Denzel Washington and Gary Oldman shine in The Book of Eli, the Hughes Brothers’ post-apocalyptic tale of one man’s quest to fulfill his God-given mission.
At first, while the scene was being set before the story kicked in, it was difficult not to experience Eli in direct comparison and contrast to The Road, in which case I feared it would fail miserably. Miserably not because Eli itself was lacking (it was excellent in this respect, actually), but because The Road is so mercilessly realistic, whereas Eli maintains that larger-than-life heroism which allows us to remember that “it’s just a movie.” (Plus there’s mostly still food.)
That said, once the story gains traction the tendency to compare diminishes sufficiently (though never entirely), and Eli’s world comes to the fore as we begin to understand his mission. (It makes for a superb double-feature, by the way ~ just be sure to watch Eli second.)
The Book of Eli is highly stylized, and I would say “visually stunning” except that I hate that term, since it usually means there’s nothing much else to be said about the film in question. Not so here. Eli is tale of tremendous hope, spirituality, courage, and a sense of purpose. With artistry inspired by the graphic novel tradition, its imagery and framing dazzle the eye. One senses exactly what the team was after, and that they nailed it precisely as intended.
Denzel Washington is superbly cast, to the point that it’s difficult to imagine anyone else in the role. His thespian prowess, strength of personality, and physical demeanor actualize Eli in every detail. Eli is the man every man hopes he would be after the apocalypse, and the man every woman hopes to have in her life (again, remember that aforementioned larger-than-life quality…).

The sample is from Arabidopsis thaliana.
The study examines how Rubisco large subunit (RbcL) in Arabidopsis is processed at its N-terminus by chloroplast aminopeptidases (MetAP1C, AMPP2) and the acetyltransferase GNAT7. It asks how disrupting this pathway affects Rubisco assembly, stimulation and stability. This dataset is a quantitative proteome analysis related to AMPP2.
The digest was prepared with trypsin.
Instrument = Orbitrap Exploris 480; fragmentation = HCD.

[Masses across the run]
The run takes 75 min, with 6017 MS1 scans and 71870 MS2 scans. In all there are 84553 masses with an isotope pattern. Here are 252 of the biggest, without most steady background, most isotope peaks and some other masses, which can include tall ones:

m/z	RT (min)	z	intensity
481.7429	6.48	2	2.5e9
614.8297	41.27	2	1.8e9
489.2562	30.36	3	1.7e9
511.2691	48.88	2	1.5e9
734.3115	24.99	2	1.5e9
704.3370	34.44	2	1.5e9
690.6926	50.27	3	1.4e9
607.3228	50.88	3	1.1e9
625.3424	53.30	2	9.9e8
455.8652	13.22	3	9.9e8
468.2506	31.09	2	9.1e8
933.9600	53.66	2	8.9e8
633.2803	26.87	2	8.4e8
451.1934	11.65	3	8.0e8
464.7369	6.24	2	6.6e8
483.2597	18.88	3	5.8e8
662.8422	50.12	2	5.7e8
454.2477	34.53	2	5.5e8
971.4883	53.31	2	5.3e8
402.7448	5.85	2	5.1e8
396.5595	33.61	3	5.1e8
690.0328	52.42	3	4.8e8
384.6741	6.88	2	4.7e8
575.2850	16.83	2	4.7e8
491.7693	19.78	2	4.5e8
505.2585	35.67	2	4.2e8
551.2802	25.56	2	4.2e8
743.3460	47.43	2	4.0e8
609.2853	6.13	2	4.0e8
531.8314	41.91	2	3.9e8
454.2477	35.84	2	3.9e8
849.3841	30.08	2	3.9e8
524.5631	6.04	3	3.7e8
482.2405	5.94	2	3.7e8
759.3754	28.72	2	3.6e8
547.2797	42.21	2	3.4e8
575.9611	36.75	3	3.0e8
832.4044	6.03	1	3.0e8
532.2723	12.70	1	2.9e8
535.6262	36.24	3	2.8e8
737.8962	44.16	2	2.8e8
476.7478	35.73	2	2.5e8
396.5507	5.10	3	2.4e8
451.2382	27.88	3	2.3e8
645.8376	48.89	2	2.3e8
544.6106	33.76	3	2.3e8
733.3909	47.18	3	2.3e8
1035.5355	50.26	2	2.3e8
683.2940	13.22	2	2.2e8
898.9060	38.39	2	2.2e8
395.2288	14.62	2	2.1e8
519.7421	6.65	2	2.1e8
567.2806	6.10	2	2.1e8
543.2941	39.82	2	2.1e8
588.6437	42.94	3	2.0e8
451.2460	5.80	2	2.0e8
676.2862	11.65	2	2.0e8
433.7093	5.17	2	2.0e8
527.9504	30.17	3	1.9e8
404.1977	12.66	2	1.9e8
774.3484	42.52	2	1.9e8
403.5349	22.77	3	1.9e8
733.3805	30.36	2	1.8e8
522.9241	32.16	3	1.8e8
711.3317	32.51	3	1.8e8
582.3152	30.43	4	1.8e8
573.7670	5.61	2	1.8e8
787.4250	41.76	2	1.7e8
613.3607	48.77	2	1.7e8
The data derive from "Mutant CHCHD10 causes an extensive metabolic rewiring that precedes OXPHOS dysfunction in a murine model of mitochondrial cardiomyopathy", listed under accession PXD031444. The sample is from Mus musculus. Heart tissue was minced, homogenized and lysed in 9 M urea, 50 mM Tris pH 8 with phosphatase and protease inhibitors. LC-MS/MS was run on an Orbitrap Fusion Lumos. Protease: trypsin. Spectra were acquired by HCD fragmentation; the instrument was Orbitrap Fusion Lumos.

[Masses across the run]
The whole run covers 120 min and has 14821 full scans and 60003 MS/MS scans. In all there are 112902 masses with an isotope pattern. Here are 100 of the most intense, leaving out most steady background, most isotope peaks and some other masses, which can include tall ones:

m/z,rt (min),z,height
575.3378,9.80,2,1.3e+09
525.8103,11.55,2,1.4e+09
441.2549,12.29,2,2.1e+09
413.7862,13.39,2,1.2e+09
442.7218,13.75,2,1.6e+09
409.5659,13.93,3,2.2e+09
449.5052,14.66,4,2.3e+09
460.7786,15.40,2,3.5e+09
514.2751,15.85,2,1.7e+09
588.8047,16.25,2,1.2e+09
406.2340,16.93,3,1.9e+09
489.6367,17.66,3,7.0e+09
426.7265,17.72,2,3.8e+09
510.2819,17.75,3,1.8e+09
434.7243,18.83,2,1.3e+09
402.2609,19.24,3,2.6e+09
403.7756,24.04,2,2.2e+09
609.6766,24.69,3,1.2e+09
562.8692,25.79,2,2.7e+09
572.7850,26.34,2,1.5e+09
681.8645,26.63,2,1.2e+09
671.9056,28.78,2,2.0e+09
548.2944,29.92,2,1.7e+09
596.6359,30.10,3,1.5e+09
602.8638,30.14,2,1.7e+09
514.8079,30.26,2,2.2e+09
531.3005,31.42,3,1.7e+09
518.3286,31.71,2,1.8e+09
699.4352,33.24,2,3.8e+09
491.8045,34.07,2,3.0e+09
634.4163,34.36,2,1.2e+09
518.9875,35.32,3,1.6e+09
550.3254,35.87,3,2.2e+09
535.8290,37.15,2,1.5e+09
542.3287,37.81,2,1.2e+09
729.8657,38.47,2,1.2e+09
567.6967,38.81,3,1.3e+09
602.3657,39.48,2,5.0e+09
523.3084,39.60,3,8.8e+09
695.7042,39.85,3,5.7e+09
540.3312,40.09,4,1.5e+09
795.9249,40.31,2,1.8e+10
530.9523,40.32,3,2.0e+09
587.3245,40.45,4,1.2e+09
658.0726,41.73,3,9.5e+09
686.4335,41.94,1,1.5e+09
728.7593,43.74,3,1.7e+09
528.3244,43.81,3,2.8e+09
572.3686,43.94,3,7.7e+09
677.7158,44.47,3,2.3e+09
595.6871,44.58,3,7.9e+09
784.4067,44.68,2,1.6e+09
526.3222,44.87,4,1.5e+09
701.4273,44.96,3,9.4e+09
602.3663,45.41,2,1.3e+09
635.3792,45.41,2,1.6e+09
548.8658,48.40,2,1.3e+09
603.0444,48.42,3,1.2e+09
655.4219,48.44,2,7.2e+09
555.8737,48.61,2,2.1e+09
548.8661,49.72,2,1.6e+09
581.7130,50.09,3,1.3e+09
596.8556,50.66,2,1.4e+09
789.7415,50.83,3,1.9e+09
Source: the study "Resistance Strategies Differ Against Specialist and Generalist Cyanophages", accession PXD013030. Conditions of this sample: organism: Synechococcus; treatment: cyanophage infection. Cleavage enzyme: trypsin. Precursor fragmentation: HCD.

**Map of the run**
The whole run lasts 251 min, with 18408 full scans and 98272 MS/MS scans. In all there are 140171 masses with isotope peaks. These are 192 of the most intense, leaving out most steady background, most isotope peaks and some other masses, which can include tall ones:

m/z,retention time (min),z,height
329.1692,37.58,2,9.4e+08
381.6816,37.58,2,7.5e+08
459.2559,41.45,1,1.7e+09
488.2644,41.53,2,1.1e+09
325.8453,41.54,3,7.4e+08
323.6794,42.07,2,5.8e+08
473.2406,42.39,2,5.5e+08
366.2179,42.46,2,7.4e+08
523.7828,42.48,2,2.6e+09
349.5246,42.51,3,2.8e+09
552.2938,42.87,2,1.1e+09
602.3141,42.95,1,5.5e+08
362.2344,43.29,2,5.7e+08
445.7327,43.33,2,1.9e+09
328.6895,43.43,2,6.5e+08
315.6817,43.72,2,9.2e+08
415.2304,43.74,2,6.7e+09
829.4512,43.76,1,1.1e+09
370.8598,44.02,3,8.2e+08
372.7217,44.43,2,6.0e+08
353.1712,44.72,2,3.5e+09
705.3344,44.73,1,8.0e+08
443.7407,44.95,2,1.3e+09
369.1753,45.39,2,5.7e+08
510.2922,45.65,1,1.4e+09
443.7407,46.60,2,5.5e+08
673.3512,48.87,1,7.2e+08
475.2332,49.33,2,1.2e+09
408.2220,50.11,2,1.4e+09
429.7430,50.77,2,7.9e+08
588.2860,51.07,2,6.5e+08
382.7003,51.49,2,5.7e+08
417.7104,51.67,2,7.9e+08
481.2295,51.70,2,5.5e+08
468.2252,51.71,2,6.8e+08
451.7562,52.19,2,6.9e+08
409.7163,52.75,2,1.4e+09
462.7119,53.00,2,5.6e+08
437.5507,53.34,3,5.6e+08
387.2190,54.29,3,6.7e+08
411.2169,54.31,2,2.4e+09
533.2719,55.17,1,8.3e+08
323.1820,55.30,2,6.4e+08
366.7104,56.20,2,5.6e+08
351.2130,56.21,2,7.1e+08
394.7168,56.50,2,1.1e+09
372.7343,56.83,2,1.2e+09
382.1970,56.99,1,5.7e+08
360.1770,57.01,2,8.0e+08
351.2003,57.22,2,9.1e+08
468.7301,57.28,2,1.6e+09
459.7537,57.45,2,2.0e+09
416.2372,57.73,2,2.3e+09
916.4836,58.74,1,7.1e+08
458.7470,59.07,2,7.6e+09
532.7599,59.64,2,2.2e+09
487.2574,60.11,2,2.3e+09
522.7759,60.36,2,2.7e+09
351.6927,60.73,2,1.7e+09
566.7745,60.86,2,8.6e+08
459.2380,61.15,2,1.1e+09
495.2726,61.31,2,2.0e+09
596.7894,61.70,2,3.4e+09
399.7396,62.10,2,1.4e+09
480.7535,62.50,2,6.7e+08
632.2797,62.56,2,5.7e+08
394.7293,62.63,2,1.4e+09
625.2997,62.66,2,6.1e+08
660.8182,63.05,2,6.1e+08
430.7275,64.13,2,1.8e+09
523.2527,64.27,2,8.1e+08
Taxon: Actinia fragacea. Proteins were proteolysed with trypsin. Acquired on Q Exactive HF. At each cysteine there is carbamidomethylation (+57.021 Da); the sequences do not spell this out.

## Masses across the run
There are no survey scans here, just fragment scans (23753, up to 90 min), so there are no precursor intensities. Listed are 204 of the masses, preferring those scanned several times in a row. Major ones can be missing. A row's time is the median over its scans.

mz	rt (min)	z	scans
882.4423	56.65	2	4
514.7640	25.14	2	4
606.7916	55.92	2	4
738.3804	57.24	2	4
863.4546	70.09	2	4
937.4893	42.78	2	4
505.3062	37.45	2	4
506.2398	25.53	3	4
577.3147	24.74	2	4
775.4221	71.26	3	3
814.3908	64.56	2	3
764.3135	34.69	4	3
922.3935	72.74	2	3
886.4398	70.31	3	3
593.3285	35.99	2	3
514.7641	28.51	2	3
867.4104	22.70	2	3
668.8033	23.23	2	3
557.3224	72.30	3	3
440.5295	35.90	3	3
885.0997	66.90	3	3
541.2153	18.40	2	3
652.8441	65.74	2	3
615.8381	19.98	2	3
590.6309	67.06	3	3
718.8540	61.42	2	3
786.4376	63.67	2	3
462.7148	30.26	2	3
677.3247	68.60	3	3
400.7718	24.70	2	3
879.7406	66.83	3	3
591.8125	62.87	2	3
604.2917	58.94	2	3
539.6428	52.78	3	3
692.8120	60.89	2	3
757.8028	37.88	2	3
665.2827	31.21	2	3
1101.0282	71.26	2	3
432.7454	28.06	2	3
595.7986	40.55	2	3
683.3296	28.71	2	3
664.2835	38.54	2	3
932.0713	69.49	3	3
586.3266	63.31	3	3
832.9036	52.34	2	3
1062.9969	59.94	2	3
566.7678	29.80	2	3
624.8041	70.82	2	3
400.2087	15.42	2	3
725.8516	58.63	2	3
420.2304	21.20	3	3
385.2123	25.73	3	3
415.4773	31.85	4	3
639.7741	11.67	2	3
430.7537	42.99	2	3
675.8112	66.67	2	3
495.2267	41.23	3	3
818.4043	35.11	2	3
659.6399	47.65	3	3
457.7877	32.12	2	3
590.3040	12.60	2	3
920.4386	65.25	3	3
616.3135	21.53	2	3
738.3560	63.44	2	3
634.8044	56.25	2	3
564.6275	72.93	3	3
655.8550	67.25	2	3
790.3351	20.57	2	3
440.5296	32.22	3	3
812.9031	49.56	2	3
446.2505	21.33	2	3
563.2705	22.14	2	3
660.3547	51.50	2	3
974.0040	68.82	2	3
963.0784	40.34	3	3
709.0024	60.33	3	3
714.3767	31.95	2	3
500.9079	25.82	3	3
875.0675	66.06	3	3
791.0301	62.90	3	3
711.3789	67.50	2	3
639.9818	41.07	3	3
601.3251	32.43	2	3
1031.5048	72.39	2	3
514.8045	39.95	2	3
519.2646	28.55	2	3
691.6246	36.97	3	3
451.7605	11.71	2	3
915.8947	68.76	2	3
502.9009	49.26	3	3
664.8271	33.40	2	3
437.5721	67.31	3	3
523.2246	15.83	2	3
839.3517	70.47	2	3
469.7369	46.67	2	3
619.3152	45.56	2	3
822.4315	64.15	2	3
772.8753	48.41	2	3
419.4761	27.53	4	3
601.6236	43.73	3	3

It was Washington’s idea to seek the venerable Gary Oldman for the role of resident obsessed despot Carnegie. Oldman incarnates him perfectly as a man who, as director Albert Hughes remarked, is not a bad man, but rather a man who does bad things. Indeed. Only Oldman can infuse one, perhaps two, scenes of decency with enough juice to instill a sense of esteem that carries us through every other of the man’s utterly loathsome acts and intentions.
Eli also features strong female characters ~ a real breath of fresh air, particularly in this genre. Each facing a different challenge (details foregone so as not to spoil any surprises), they respond with ingenuity and fortitude (even the bad ones), routinely putting themselves at grave risk when their integrity was on the line, rather than yield to superior force.
It must be said, Eli does falter on the details; it seems as though the filmmakers were so focused on style and the overall theme that either they didn’t notice or they didn’t think that any of us, to quote director Chris Eigeman, “are playing the serious home game.” (Note to filmmakers everywhere: we are.) For example, Eli meets and leaves a bereft individual on his trek to the West, whom we meet again now apparently many days’ journey ahead of him (??). Or that there are several references to “The Flash” and “the war” having caused the current desolation, but many environmental elements don’t bear this out ~ no lasting effects of nuclear winter (there’s that Road thing again…), large craters that imply an asteroid strike, and the like. And don’t get me started on a particular bullet wound. (Unless that relates to a possible thematic explanation, which opens a whole new can of worms given that it was never otherwise discussed, but onward.)
Still, the story hangs together well overall, with strong characterizations, performances, and attention to major thematic elements ~ and it contains a couple of nice surprises at the end, which of course must be left here for the moment. There’s also a fun Harry Potter mini-reunion, and it’s amusing to watch Mila Kunis vie for the Angelina Jolie mantle the way Daniel Craig auditioned for Bond in Layer Cake.
Albert Hughes said he hoped that we “would be thrilled with the look, the action, the adventure, and also be moved by the journey that Eli is on.” Done.
For more info: The Book of Eli opens Jan 15th; check Fandango for listings.